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Obsessive Compulsive Disorder

September 20th, 2014  |  Published in Obsessive Compulsive Disorder, Types of Depression

We all have habits, patterns and routines that help us stay clean, healthy and safe. We wash our hands before eating. We lock the doors and turn off the oven before leaving the house. Humming a favourite song while working, reading before bedtime or laying out clothes for the next day, may be comforting rituals.

 

Individuals suffering from Obsessive Compulsive Disorder (OCD) become hung up or stuck on seemingly senseless, irrational thoughts (obsessions), patterns and routies (compulsions). They recogniye their thoughts and behaviours as irrational and senseless, but feel unable to stop them. Some spend hours at a time performing complicated rituals involving hand-washing, counting or checking in order to ward off persistent, unwelcome thoughts, feelings or images. Others live in terror that they will accidentally do something wrong, such as harm someone, blurt out an improper statement or throw something out by mistake.

 

Although once thought to be rare, Obsessive Compulsive Disorder affects between 2-3% of the general population and is slighly more common in women.

 

What are common obsessions and compulsions?

OBSESSIONS

  • Constant, irrational worrz about dirt, germs or contamination
  • Nagging feelings that something bad will happen if certain items are not in an exact place, position or order
  • Fear that one´s negative or blasphmous thoughts or images will cause personal harm or harm to a loved one
  • Preoccupation with losing or throwing away objects with little or no value
  • Rumination about accidentally or purposefully injuring another person

 

COMPULSIONS

  • Cleaning – Repeatedly washing one´s hands, bathing or cleaning household items, often for hours at time
  • Checking – Checking and re-checking, several to hundreds of times per day, that the doors are locked, stove is turned-off, hairdryer is unplugged, etc
  • Repeating – Unable to stop repeating a name, phrase or tune
  • Slowness – Excessive, painstakingly slow and methodical approach to daily activities
  • Hoarding – Saving useless items such as old newspapers or magazines, bottle caps or rubber bands

 

How can Obsessive Compulsive Disorder affect your life?

Obsessions and rituals can interfere substantially with a person´s normal routine, schoolwork, job, family or social activities. Several hours each day may be spent focusing on obsessive thoughts and performing seemingly senseless rituals. Trying to concentrate on normal daily activities can be difficult. People with OCD will often go to extreme lengths to hide their behaviour, even from friends and loved ones. If left untreated, OCD can take over one´s life.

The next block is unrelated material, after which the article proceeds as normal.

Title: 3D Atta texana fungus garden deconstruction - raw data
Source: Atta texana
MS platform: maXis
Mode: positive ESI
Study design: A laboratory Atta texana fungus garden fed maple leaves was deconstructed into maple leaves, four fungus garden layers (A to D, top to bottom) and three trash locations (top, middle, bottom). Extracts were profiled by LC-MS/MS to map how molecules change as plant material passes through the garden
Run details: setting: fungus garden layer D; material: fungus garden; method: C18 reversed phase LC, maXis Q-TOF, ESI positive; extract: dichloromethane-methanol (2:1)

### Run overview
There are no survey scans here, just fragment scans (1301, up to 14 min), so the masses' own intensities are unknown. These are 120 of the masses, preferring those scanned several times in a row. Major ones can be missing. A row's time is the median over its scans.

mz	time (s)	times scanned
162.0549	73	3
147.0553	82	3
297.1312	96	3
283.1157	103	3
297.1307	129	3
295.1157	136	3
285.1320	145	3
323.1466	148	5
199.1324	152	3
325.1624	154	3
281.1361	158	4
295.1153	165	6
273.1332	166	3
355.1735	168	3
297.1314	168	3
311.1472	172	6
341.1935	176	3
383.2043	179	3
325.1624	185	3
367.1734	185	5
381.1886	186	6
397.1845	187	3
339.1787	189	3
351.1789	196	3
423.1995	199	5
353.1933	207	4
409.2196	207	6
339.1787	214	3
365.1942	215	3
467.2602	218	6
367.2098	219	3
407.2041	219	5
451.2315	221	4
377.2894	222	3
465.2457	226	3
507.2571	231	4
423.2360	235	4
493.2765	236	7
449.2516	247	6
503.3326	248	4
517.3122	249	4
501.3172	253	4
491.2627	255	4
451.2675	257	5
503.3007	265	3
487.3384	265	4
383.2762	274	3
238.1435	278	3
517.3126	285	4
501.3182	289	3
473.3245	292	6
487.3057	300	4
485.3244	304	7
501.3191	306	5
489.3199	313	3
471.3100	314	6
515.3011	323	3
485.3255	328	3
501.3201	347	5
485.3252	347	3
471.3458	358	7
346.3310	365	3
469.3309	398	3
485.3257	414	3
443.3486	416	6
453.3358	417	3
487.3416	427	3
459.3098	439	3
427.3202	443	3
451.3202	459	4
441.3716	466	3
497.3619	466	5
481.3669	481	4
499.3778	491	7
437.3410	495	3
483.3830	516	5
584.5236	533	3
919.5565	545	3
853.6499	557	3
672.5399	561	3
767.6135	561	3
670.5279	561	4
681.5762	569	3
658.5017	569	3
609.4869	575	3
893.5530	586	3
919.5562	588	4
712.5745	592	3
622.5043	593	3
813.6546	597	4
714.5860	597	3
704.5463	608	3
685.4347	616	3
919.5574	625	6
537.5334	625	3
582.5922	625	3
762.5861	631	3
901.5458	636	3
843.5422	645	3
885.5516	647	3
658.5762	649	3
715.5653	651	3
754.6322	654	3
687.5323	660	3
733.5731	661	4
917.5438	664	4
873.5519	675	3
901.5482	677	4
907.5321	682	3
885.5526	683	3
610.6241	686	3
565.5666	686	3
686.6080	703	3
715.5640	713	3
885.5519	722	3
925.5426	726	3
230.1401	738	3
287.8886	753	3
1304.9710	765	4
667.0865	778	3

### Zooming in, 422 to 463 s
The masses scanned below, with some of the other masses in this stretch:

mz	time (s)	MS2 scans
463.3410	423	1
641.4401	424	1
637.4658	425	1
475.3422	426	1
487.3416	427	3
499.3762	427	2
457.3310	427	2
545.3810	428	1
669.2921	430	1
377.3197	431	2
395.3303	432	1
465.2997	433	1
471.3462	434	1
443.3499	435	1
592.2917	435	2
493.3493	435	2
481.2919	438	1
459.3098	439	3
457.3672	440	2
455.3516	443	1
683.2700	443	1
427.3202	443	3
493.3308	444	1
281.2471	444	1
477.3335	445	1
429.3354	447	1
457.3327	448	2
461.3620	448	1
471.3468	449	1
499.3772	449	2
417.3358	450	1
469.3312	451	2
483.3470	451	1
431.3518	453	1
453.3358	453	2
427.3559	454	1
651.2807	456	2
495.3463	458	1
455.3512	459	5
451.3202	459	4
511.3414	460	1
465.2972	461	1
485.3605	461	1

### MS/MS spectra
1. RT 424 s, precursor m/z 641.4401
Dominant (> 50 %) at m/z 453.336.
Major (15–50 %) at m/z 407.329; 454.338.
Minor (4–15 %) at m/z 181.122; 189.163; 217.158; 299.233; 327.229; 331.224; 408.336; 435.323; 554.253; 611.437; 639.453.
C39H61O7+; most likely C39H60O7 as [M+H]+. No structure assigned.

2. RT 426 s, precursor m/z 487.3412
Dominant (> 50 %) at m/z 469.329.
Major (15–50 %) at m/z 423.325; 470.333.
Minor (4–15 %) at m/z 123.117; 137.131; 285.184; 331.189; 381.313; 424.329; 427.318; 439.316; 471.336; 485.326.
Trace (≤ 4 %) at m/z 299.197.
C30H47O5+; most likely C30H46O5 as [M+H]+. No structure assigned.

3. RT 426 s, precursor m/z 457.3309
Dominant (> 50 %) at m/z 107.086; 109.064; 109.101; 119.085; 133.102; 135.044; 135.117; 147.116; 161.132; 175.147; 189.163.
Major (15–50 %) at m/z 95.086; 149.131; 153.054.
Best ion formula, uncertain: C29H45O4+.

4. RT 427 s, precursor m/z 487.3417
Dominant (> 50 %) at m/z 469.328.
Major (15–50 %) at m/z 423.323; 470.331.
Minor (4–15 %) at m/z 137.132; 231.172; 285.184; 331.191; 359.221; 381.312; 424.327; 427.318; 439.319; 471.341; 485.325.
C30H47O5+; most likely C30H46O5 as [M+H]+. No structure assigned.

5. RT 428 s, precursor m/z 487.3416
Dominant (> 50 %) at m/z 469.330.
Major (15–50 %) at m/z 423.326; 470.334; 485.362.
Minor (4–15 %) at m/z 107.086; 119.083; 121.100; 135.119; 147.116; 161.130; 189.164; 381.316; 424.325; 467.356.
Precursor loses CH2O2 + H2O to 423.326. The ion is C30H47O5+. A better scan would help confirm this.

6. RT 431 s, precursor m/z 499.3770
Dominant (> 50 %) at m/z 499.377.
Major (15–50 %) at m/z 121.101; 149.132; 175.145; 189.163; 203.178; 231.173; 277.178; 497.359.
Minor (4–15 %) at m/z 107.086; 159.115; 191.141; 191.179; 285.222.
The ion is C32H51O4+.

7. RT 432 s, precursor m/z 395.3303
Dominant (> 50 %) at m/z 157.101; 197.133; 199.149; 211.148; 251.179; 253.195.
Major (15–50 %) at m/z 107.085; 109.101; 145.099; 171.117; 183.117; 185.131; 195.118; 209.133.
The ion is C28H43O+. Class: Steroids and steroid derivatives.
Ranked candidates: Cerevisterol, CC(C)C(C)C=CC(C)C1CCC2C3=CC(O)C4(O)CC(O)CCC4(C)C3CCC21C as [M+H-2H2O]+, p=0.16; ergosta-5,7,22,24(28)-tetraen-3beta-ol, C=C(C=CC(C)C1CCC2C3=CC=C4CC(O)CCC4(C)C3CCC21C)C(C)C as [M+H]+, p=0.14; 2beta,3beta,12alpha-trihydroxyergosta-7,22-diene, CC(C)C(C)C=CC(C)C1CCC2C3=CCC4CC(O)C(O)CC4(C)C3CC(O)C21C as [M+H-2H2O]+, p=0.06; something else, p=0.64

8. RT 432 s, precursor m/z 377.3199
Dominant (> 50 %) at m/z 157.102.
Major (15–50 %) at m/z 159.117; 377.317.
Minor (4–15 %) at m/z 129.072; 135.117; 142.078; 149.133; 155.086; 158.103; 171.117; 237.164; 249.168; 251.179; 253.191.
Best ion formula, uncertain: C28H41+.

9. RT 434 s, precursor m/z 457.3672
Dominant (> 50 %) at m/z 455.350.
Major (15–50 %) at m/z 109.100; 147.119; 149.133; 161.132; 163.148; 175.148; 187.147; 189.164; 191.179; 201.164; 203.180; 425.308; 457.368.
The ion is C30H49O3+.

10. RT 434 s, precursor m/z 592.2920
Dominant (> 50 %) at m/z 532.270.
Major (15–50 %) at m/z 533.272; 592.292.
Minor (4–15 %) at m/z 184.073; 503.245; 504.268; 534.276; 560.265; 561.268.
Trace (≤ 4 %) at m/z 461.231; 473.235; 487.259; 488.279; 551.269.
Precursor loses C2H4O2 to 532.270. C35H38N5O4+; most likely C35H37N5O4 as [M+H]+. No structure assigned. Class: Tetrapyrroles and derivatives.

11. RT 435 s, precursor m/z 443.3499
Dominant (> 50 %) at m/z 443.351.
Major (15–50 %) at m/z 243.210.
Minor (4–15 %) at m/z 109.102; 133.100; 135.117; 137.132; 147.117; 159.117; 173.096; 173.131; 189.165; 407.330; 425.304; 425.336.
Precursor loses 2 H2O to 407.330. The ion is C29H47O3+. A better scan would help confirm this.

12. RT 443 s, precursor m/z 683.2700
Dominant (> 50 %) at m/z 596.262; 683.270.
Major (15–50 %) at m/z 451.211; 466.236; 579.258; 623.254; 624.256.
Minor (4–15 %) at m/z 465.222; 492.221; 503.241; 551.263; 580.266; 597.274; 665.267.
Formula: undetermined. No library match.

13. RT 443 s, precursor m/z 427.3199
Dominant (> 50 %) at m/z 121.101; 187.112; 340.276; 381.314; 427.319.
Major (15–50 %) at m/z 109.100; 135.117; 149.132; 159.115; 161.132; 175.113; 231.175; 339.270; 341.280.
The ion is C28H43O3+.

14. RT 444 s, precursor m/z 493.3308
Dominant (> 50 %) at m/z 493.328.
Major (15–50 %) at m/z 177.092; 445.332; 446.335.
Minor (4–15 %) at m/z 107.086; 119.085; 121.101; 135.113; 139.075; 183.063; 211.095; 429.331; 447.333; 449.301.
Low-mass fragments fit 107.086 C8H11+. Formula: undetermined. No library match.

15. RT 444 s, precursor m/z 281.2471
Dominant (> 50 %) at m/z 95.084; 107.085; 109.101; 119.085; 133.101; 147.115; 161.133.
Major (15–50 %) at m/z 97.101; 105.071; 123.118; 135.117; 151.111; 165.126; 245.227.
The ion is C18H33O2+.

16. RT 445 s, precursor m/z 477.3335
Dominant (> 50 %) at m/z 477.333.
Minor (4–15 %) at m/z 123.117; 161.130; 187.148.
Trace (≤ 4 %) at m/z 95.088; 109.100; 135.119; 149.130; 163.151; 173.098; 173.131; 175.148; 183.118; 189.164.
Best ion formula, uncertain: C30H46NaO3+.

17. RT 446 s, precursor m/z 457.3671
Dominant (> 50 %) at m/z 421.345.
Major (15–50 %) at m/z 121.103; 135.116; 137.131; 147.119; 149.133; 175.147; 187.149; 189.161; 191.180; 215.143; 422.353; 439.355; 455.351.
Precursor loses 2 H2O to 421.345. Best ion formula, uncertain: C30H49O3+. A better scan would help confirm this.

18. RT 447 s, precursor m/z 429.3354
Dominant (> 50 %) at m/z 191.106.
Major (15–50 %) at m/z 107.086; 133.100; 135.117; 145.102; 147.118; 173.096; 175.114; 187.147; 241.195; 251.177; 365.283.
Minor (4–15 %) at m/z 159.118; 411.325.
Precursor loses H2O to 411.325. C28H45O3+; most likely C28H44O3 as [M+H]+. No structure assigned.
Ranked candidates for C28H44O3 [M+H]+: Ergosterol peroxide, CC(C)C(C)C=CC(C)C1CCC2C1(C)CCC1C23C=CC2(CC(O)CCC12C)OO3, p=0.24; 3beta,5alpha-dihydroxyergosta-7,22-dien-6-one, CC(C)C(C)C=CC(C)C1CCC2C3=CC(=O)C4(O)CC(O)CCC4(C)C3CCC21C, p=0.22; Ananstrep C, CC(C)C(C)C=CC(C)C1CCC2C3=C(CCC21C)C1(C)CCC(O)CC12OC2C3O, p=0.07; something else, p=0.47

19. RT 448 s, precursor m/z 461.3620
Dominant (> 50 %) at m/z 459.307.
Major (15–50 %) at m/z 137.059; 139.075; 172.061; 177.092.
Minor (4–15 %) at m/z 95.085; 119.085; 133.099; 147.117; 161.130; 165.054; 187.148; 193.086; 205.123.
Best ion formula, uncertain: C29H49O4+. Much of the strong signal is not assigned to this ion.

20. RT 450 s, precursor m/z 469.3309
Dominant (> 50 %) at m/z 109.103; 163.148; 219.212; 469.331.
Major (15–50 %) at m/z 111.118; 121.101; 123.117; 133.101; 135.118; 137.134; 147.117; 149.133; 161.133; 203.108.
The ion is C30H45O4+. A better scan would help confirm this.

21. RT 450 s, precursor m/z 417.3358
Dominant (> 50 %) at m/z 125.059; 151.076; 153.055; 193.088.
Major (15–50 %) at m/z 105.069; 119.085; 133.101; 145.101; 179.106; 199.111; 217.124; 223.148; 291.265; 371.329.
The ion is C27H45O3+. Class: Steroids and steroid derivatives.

What causes Obsessive Compulsive Disorder?

No one really knows what causes OCD. Researchers used to think it resulted from family attitudes or childhood experiences. Today, we know that is not the case. Growing evidence suggests that OCD results from abnormalities in the brain. Environmental factors could also play a role. OCD appears to run in families and may have a genetic link.

 

Can Children have Obsessive Compulsive Disorder?

Obsessive Compulsive Disorder can occur in children. The disorder seems to run in families, so it is not surprising when a child with one or both parents who have OCD begins showing symptoms. OCD can make it difficult for a child to complete tasks like homework and household chores. Relationships with peers, siblings and parents can become strained or problematic. In addition, children with OCD are prone to headaches, stomach aches and other stress-related ailments.

 

What treatment are available?

Fortunately, most individuals who seek treatment for Obsessive Compulsive Disorder and other anxiety disorders see significant improvement and enjoy a better quality of life. A variety of treatment options exist including cognitive-behavioural theraphy, exposure theraphy, anxiety management and medications. One, or a combination of these, may be recommended. It is important to remember that there is no single “right” treatment. What works for one persona may or may not be the best choice for someone else. A course of treatment should be tailored to your individual needs. Ask your doctor to explain why a particular type of treatment is being recommended, what other options are available and what you need to do to fully participate in your recovery.

 

Take Five & Manage your Anxiety

Whether you have normal anxiety or an anxiety disorder, these strategies will help you cope:

1. Exercise

Go for a walk or jog. Do joga. Dance, Just get moving!

 

2. Talk to someone

….Spouse, significant other, friend, child or doctor.

 

3. Keep a daily journal

Become aware of what triggers your anxiety.

 

4. Eat a balanced diet.

Don´t skip meals. Avoid caffeine which can trigger anxiety symptoms.

 

5. Consult your family doctor

Let your doctor help you.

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